zeeglen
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re: Has a radical idea ever been the solution to your intractable problem?
zeeglen   1/5/2012 10:13:39 PM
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Been there too - always keep a pad and pencil handy, bathroom tissue is too flimsy to write on.

SPLatMan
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re: Has a radical idea ever been the solution to your intractable problem?
SPLatMan   1/5/2012 9:57:08 PM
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All my best ideas come in the shower or on a very nearby seat.

SPLatMan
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re: Has a radical idea ever been the solution to your intractable problem?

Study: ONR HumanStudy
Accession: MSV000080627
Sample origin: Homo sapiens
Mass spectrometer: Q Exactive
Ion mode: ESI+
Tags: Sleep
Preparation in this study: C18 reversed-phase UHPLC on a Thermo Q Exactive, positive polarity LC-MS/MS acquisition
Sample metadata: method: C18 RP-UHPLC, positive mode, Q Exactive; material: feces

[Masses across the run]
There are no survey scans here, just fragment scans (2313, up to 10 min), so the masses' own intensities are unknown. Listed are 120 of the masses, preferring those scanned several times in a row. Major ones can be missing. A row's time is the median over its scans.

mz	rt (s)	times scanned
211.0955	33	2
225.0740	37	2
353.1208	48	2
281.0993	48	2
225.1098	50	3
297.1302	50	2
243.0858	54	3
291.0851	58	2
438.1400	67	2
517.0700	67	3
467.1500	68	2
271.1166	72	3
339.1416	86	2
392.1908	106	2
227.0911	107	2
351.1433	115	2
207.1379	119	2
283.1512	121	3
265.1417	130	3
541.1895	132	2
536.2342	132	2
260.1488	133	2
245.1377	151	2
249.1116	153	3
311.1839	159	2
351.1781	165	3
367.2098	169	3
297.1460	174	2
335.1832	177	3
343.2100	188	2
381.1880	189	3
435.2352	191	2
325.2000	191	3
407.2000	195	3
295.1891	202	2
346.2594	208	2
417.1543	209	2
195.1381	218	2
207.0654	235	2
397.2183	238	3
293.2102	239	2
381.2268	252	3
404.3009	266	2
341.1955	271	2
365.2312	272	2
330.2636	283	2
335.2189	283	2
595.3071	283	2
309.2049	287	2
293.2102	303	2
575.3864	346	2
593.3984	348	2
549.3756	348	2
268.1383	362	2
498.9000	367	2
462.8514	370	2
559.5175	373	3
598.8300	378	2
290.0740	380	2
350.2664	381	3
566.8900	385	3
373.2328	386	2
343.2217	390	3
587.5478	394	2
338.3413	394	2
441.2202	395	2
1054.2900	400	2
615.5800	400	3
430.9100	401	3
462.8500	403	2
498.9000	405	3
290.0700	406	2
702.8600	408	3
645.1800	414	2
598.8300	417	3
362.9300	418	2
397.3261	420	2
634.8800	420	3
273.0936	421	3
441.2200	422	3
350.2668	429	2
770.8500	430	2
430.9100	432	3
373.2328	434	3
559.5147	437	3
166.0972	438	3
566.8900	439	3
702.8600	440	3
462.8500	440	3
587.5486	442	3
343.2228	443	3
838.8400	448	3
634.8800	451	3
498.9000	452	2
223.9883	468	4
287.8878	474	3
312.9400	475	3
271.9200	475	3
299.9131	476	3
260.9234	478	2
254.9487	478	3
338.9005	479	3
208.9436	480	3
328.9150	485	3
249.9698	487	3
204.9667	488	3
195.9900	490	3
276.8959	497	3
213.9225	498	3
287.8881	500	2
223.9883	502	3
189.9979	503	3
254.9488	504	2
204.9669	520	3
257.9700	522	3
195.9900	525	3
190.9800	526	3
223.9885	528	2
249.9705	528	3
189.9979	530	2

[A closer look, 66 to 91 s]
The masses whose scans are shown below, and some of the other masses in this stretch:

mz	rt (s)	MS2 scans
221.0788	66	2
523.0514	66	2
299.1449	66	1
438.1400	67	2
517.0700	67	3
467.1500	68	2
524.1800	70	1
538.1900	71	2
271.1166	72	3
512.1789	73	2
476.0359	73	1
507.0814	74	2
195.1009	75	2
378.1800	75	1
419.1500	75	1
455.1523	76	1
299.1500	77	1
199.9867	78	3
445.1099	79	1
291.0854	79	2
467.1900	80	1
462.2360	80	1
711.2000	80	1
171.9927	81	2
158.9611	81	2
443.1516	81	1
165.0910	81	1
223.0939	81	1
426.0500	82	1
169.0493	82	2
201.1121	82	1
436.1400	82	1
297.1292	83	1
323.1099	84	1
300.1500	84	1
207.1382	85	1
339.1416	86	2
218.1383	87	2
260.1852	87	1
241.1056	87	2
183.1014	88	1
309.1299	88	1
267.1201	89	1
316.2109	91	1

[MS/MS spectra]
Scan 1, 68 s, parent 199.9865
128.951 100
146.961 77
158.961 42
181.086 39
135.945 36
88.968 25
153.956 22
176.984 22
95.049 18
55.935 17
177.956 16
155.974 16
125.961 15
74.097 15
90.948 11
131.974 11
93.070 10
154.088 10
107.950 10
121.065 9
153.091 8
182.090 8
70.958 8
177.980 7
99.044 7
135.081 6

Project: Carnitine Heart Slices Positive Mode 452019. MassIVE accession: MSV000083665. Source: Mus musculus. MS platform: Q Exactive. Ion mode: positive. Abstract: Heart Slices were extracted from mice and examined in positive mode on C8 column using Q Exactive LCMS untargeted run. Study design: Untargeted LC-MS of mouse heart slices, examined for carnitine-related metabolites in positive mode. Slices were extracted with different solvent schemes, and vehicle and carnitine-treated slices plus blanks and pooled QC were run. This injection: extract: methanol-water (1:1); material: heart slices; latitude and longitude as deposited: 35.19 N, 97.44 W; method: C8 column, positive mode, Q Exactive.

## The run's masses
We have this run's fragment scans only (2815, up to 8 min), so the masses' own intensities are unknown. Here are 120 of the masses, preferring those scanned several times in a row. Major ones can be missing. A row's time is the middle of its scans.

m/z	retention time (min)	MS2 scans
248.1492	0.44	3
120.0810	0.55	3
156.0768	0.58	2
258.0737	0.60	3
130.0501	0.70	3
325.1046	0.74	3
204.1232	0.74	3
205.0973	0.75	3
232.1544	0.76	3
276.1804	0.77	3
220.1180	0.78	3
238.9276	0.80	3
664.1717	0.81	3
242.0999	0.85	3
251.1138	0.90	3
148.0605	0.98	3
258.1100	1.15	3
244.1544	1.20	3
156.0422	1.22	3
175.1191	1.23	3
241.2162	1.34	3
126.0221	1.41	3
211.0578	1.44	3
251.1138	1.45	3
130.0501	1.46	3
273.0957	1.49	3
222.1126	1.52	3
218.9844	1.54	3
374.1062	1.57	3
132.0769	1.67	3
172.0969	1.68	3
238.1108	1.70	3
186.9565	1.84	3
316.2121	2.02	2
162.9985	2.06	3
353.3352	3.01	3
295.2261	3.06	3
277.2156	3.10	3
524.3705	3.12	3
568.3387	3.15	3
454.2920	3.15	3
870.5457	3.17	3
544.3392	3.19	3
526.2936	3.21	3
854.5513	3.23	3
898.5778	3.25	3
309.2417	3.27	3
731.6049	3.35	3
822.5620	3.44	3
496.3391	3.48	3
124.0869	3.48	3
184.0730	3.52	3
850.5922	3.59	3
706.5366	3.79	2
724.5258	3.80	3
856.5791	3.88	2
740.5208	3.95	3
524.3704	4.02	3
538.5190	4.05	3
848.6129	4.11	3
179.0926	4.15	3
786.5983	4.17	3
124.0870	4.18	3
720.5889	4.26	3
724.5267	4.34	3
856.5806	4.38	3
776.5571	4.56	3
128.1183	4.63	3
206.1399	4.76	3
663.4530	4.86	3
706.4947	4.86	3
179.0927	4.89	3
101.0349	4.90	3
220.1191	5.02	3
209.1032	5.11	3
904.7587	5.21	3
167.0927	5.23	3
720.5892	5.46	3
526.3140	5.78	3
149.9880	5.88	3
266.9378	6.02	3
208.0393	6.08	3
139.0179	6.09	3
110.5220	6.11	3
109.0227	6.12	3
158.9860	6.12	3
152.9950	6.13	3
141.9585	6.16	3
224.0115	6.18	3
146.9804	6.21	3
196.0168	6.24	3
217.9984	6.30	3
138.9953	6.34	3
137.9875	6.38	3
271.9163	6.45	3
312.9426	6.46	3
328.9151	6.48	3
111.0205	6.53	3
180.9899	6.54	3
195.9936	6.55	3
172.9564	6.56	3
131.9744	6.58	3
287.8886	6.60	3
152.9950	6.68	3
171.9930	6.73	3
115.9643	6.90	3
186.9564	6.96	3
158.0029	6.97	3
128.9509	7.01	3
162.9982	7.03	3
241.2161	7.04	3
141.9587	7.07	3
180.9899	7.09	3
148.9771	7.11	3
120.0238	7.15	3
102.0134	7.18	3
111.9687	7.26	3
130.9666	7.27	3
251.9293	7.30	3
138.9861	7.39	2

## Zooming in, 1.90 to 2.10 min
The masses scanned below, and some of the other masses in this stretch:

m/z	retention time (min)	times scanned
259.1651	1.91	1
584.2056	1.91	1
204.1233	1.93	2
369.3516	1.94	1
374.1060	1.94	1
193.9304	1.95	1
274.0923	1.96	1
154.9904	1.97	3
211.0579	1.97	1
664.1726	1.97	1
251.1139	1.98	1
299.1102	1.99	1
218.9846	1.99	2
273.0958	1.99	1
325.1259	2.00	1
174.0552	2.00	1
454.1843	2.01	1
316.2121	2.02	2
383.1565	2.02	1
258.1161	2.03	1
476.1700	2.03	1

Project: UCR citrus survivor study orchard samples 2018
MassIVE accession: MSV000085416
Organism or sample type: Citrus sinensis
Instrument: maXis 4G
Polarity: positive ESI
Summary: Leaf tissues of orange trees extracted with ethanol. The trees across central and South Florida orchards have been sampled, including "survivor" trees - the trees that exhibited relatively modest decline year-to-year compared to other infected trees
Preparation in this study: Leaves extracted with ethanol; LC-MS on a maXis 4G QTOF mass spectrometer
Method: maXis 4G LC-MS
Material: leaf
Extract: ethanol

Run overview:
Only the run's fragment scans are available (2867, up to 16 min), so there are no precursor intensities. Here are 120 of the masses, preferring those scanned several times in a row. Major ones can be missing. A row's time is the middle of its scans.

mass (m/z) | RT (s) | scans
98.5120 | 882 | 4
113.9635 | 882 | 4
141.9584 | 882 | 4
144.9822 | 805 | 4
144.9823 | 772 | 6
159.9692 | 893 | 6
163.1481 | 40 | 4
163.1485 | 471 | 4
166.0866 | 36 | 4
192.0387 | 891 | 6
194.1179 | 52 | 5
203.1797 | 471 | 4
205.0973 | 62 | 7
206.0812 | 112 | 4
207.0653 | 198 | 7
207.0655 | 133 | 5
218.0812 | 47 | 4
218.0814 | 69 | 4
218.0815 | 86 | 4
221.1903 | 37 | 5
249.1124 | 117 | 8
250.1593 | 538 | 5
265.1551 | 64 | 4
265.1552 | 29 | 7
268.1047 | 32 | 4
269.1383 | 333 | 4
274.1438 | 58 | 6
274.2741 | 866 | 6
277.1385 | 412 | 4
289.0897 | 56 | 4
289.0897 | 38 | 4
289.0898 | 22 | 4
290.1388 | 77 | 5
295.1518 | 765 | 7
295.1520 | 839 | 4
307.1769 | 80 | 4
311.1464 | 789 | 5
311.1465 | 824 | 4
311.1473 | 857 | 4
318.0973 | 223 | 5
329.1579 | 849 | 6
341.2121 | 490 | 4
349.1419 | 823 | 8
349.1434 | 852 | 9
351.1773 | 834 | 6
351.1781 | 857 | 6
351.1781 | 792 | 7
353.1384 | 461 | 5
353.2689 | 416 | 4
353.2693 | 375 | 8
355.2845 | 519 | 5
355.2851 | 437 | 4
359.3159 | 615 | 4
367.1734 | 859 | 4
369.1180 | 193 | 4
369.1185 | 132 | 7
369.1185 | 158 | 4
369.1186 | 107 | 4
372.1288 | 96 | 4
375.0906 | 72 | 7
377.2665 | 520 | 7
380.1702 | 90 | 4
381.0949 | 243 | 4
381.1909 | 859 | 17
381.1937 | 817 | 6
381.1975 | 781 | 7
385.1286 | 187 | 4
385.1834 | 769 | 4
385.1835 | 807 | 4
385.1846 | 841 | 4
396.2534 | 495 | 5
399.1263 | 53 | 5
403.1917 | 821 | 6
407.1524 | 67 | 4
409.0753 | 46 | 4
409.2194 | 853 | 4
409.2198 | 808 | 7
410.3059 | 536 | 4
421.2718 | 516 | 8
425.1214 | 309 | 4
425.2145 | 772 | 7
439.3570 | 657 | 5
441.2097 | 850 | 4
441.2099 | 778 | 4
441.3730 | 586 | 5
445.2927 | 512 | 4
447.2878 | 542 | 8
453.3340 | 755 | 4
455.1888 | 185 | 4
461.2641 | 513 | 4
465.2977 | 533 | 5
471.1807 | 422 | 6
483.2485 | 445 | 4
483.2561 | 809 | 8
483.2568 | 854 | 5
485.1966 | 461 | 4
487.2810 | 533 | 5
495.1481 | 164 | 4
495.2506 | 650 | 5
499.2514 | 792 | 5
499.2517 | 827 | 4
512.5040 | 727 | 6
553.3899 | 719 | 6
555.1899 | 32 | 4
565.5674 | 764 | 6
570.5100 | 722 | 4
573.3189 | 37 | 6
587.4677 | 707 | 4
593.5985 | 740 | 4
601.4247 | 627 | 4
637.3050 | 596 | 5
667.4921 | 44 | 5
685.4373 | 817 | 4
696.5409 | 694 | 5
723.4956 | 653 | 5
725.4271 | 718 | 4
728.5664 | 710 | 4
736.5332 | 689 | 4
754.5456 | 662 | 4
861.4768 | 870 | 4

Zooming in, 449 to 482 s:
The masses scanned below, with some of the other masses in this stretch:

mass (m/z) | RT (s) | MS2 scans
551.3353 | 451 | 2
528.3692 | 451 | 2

SPLatMan   1/5/2012 9:54:46 PM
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I simply quit. Took 'em 12 months and assistance from a local uni to get back to the point where I left. :-)

SPLatMan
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re: Has a radical idea ever been the solution to your intractable problem?
SPLatMan   1/5/2012 9:53:27 PM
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Been there, only my name isn't even on the patent, just that of the vacuous twit who used to suck up to the company owner.

Tiger Joe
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re: Has a radical idea ever been the solution to your intractable problem?
Tiger Joe   1/5/2012 7:44:34 PM